Local writer scribes portraits into poetic verse

Published 12:14 pm Saturday, December 5, 2015

Initially, Rebecca Faulkins Conaway said she published her first book, “A Staple’s Eye,” because over the years she had written and collected so many poems.

But over several days after the interview, the Courtland resident grew more thoughtful and e-mailed a new answer.

“Why did I write this book? Well, while in the process of writing a book about me, my life and what I have learned from all the twists and turns of it, I decided to incorporate my poems,” she wrote. “I soon realized that I had enough poems to do a book of poems by itself.”

As early as 2007 is when Conaway began writing the poems.

“I thought for quite awhile on how to format them and so forth.”

Rebeccca Faulkins holds a copy of her first book, “A Staple’s Eye,” which is a collection of poems she wrote, inspired by people in her life. -- Stephen H. Cowles | Tidewater News

Rebeccca Faulkins holds a copy of her first book, “A Staple’s Eye,” which is a collection of poems she wrote, inspired by people in her life. — Stephen H. Cowles | Tidewater News

Each of the poems is named for and inspired by people she knows.

“I know all these people in this book,” Conaway said. “They had [even] asked me to read some of them at weddings and such.”

While the verses are about other people, she feels they can speak to everyone in all age groups.

Though other people in her family have also written poetry, as far as Conaway knows, she’s the first to be a published author.

Speaking of family, she was born and reared in Newsoms to Esther Faulkins of Courtland and the late Joseph “Joe” Ceaphus Faulkins Jr. Siblings are Veatrice, Joseph and Charlie.

Conaway started writing as early as high school, which included Southampton High. For the sake of a job, she moved to Washington, D.C., and graduated from Ballou High School.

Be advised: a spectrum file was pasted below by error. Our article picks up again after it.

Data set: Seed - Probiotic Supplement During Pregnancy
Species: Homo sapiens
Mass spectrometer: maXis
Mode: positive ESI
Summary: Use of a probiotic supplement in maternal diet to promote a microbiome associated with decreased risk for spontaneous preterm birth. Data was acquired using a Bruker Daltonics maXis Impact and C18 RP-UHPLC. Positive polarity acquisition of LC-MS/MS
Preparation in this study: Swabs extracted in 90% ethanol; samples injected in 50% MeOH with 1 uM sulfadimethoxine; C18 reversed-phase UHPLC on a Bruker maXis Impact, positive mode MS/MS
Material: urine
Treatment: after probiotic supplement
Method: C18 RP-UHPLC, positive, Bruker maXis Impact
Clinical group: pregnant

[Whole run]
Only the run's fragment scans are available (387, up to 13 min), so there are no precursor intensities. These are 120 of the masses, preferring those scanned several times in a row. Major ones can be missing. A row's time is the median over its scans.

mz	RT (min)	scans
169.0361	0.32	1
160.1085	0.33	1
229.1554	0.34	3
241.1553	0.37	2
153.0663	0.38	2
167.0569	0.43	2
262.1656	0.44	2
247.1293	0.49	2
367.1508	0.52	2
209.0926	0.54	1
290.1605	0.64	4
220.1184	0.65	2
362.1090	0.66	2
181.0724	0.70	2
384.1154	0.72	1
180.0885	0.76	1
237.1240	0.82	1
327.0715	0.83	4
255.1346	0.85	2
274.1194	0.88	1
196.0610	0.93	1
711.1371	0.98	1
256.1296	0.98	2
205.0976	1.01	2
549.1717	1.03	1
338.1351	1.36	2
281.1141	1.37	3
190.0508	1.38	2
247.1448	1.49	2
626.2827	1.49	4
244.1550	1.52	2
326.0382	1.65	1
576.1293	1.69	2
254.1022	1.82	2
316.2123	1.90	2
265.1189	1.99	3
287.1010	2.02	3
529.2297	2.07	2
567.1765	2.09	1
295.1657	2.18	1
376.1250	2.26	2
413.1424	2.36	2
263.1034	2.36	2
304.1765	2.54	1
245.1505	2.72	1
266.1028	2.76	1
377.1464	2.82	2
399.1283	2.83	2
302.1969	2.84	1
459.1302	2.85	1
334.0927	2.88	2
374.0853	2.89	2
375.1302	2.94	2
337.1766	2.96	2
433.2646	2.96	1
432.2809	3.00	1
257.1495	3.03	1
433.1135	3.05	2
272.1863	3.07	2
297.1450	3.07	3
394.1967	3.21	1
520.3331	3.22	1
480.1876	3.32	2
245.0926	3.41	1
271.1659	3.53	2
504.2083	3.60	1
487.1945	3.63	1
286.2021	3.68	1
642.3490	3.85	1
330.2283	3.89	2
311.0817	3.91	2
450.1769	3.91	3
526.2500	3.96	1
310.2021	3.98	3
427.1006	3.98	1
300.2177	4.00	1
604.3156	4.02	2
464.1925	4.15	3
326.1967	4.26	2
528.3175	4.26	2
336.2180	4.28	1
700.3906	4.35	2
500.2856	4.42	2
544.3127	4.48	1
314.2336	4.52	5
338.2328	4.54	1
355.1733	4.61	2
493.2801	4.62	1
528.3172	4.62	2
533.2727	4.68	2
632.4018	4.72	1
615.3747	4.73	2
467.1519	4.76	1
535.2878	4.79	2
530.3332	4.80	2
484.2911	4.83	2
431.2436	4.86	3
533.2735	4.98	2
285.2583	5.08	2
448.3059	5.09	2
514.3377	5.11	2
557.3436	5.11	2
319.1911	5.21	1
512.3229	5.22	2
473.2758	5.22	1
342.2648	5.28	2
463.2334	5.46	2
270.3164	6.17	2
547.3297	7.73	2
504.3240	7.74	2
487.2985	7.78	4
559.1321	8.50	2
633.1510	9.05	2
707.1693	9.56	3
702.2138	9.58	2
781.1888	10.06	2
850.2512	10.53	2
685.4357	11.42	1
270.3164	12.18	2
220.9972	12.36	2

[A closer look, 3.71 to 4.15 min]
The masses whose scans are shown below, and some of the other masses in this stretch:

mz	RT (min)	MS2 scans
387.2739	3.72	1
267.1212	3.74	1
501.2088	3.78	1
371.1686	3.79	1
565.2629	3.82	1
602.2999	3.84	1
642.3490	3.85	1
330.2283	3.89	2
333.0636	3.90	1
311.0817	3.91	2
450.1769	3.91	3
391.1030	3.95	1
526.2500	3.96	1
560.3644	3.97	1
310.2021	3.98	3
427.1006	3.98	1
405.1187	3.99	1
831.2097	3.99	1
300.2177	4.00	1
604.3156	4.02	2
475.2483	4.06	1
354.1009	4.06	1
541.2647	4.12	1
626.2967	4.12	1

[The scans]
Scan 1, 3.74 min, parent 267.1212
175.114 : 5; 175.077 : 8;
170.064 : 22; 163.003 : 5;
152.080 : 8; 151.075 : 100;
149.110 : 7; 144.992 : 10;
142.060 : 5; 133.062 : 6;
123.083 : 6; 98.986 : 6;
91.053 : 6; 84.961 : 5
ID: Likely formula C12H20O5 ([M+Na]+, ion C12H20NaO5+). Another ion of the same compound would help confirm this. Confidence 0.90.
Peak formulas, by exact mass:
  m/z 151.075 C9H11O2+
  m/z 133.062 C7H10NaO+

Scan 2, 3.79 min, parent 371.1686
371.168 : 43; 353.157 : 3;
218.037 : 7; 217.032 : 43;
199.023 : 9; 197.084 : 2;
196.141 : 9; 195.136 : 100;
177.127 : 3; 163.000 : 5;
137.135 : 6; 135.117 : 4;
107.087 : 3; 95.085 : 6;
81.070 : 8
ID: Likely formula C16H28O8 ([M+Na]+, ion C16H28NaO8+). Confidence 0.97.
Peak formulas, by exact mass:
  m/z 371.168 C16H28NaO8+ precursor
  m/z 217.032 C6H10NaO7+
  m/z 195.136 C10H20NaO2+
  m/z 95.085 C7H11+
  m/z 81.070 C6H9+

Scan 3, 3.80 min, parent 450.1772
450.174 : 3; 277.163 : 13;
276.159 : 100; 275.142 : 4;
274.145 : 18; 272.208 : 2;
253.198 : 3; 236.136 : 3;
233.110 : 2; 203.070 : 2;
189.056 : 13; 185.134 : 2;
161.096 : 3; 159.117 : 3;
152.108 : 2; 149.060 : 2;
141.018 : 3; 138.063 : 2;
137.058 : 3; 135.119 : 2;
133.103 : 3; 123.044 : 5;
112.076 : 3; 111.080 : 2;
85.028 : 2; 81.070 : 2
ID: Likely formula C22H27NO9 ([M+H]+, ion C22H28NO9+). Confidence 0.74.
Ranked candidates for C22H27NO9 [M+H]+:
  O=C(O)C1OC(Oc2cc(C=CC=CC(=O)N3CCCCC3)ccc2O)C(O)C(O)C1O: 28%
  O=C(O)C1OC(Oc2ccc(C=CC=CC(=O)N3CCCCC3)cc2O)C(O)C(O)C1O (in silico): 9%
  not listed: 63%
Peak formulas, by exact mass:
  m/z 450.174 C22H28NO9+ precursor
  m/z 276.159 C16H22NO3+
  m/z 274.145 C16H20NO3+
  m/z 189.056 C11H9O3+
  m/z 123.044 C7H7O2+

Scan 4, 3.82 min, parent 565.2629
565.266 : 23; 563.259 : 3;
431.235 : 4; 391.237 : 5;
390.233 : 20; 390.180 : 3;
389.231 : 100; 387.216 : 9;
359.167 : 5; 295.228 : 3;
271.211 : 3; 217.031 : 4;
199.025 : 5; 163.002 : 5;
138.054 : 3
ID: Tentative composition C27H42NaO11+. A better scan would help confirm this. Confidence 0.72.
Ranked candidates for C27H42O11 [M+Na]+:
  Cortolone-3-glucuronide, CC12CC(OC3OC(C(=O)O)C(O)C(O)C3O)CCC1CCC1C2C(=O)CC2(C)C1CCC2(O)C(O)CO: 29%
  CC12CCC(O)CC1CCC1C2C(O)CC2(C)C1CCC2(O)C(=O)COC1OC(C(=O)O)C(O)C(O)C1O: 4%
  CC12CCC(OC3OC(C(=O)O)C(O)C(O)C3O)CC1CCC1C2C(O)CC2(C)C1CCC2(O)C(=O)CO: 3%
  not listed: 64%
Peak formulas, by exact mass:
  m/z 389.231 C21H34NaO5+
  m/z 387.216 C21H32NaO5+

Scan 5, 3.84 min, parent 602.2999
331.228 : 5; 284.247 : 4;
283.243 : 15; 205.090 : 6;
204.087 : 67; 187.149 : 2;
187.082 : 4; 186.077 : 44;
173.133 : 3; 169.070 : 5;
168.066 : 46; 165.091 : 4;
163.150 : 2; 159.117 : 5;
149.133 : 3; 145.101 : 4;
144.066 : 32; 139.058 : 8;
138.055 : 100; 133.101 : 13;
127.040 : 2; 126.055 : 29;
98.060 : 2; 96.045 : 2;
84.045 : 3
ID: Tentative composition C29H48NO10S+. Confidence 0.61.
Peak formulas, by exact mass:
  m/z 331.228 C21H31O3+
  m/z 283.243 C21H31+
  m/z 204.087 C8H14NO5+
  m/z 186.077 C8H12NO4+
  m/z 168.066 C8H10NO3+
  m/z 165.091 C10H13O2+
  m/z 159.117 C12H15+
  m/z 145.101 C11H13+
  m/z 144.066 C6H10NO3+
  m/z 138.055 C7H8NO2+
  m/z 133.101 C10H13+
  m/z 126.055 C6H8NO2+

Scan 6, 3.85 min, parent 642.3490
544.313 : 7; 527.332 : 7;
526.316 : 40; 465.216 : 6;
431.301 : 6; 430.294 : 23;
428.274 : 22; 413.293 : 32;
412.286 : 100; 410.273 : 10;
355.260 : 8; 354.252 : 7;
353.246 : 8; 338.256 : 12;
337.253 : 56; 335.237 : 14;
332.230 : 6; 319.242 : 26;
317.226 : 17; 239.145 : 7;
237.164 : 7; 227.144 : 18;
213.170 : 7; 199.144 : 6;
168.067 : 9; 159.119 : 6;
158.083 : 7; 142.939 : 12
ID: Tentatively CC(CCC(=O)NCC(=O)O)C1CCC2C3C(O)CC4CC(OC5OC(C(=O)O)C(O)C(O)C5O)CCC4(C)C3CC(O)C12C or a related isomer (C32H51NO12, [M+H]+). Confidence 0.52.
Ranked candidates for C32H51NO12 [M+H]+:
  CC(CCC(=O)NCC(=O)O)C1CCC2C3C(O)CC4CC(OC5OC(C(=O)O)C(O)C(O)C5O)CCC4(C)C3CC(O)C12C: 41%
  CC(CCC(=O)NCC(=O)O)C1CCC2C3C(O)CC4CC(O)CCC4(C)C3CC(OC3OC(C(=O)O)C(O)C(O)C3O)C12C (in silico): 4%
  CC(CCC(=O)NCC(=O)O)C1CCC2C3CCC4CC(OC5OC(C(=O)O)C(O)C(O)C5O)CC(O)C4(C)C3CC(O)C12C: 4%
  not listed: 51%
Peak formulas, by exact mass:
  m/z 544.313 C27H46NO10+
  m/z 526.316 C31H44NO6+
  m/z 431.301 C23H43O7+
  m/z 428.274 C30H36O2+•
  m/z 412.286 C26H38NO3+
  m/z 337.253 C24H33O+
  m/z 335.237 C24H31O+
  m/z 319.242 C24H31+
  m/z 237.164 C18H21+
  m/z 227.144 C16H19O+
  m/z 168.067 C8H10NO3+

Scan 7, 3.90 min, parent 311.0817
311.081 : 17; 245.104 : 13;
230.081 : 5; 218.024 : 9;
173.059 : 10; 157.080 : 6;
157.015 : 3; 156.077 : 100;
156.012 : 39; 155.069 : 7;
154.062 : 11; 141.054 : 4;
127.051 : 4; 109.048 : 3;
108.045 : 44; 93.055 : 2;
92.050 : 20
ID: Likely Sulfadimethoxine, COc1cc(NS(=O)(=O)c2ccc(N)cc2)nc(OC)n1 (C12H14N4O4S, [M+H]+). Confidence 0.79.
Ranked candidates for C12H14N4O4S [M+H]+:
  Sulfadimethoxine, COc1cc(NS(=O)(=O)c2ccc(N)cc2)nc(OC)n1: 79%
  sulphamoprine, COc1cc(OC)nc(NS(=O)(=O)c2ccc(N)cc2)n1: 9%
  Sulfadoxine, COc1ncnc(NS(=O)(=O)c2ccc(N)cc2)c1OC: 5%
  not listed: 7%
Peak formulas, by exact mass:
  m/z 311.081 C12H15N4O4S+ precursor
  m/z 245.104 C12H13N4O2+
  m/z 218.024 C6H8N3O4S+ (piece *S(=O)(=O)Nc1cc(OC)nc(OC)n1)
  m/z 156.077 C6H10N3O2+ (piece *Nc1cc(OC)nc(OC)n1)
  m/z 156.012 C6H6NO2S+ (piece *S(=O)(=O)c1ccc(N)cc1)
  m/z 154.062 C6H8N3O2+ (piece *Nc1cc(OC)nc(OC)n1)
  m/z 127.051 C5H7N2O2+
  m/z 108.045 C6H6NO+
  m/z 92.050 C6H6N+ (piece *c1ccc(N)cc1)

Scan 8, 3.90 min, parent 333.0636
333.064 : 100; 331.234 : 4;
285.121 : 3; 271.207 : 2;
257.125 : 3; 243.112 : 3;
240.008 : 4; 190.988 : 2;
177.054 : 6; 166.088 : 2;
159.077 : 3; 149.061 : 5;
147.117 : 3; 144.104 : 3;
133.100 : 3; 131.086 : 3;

Her education has been furthered at James Madison University, John Tyler and Paul D. Camp community colleges.

Her major was in information systems technology, and she’s worked as as records manager on the state and federal levels.

Along the way, she married Kenneth Conaway, who works at International Paper, and their daughter is Kendra Conaway.

Work and family obligations prevent the leisure of writing all day long, so writing late at night is not unusual for Conaway, particularly if she wakes up with an idea: “I get right up then and start to write.”

Her technique is not particularly complicated, first using a pen and then typing them out.

The publisher for the book is www.lulu.com, and Conaway is “very pleased” with how the book was produced. Copies are available at rebeccaconaway.com; www.lulu.com; amazon.com; and Barnes & Noble.com.

“The first 50 signed copies are hardcover, signed in a gold pen, numbered 1 of 50, 2 of 50, etc., has a notarized certificate and may one day become a collector’s item. I have very few of them left,” she said, adding that they’ll be available today, Dec. 5.

That’s when she’ll be at the Ho!Ho! Hoping for a Cure Holiday Craft/Vendor Show and Bake Sale from 9 a.m. to 3 p.m. in the Courtland Ruritan Club. The DOC Angel Brigade Relay For Life team will be hosting the fundraiser for the American Cancer Society.

Rather than donating 5 percent of her book sales, Conaway will instead be donating 25 percent.

Meanwhile, already Conaway is working on her second book of poetry, which will be more autobiographical. She’s hopeful to get that done next year, and has even considered writing stories in addition to verse.

Asked about the book title with the word staple, she explained: “That used to be my nickname my dad gave me. It stuck in high school, and was even on my license plate.”

When the publisher made an early demand for a title, the term of endearment came quickly to mind.

Staples hold papers with a bend.

Poets hold thoughts and make them blend.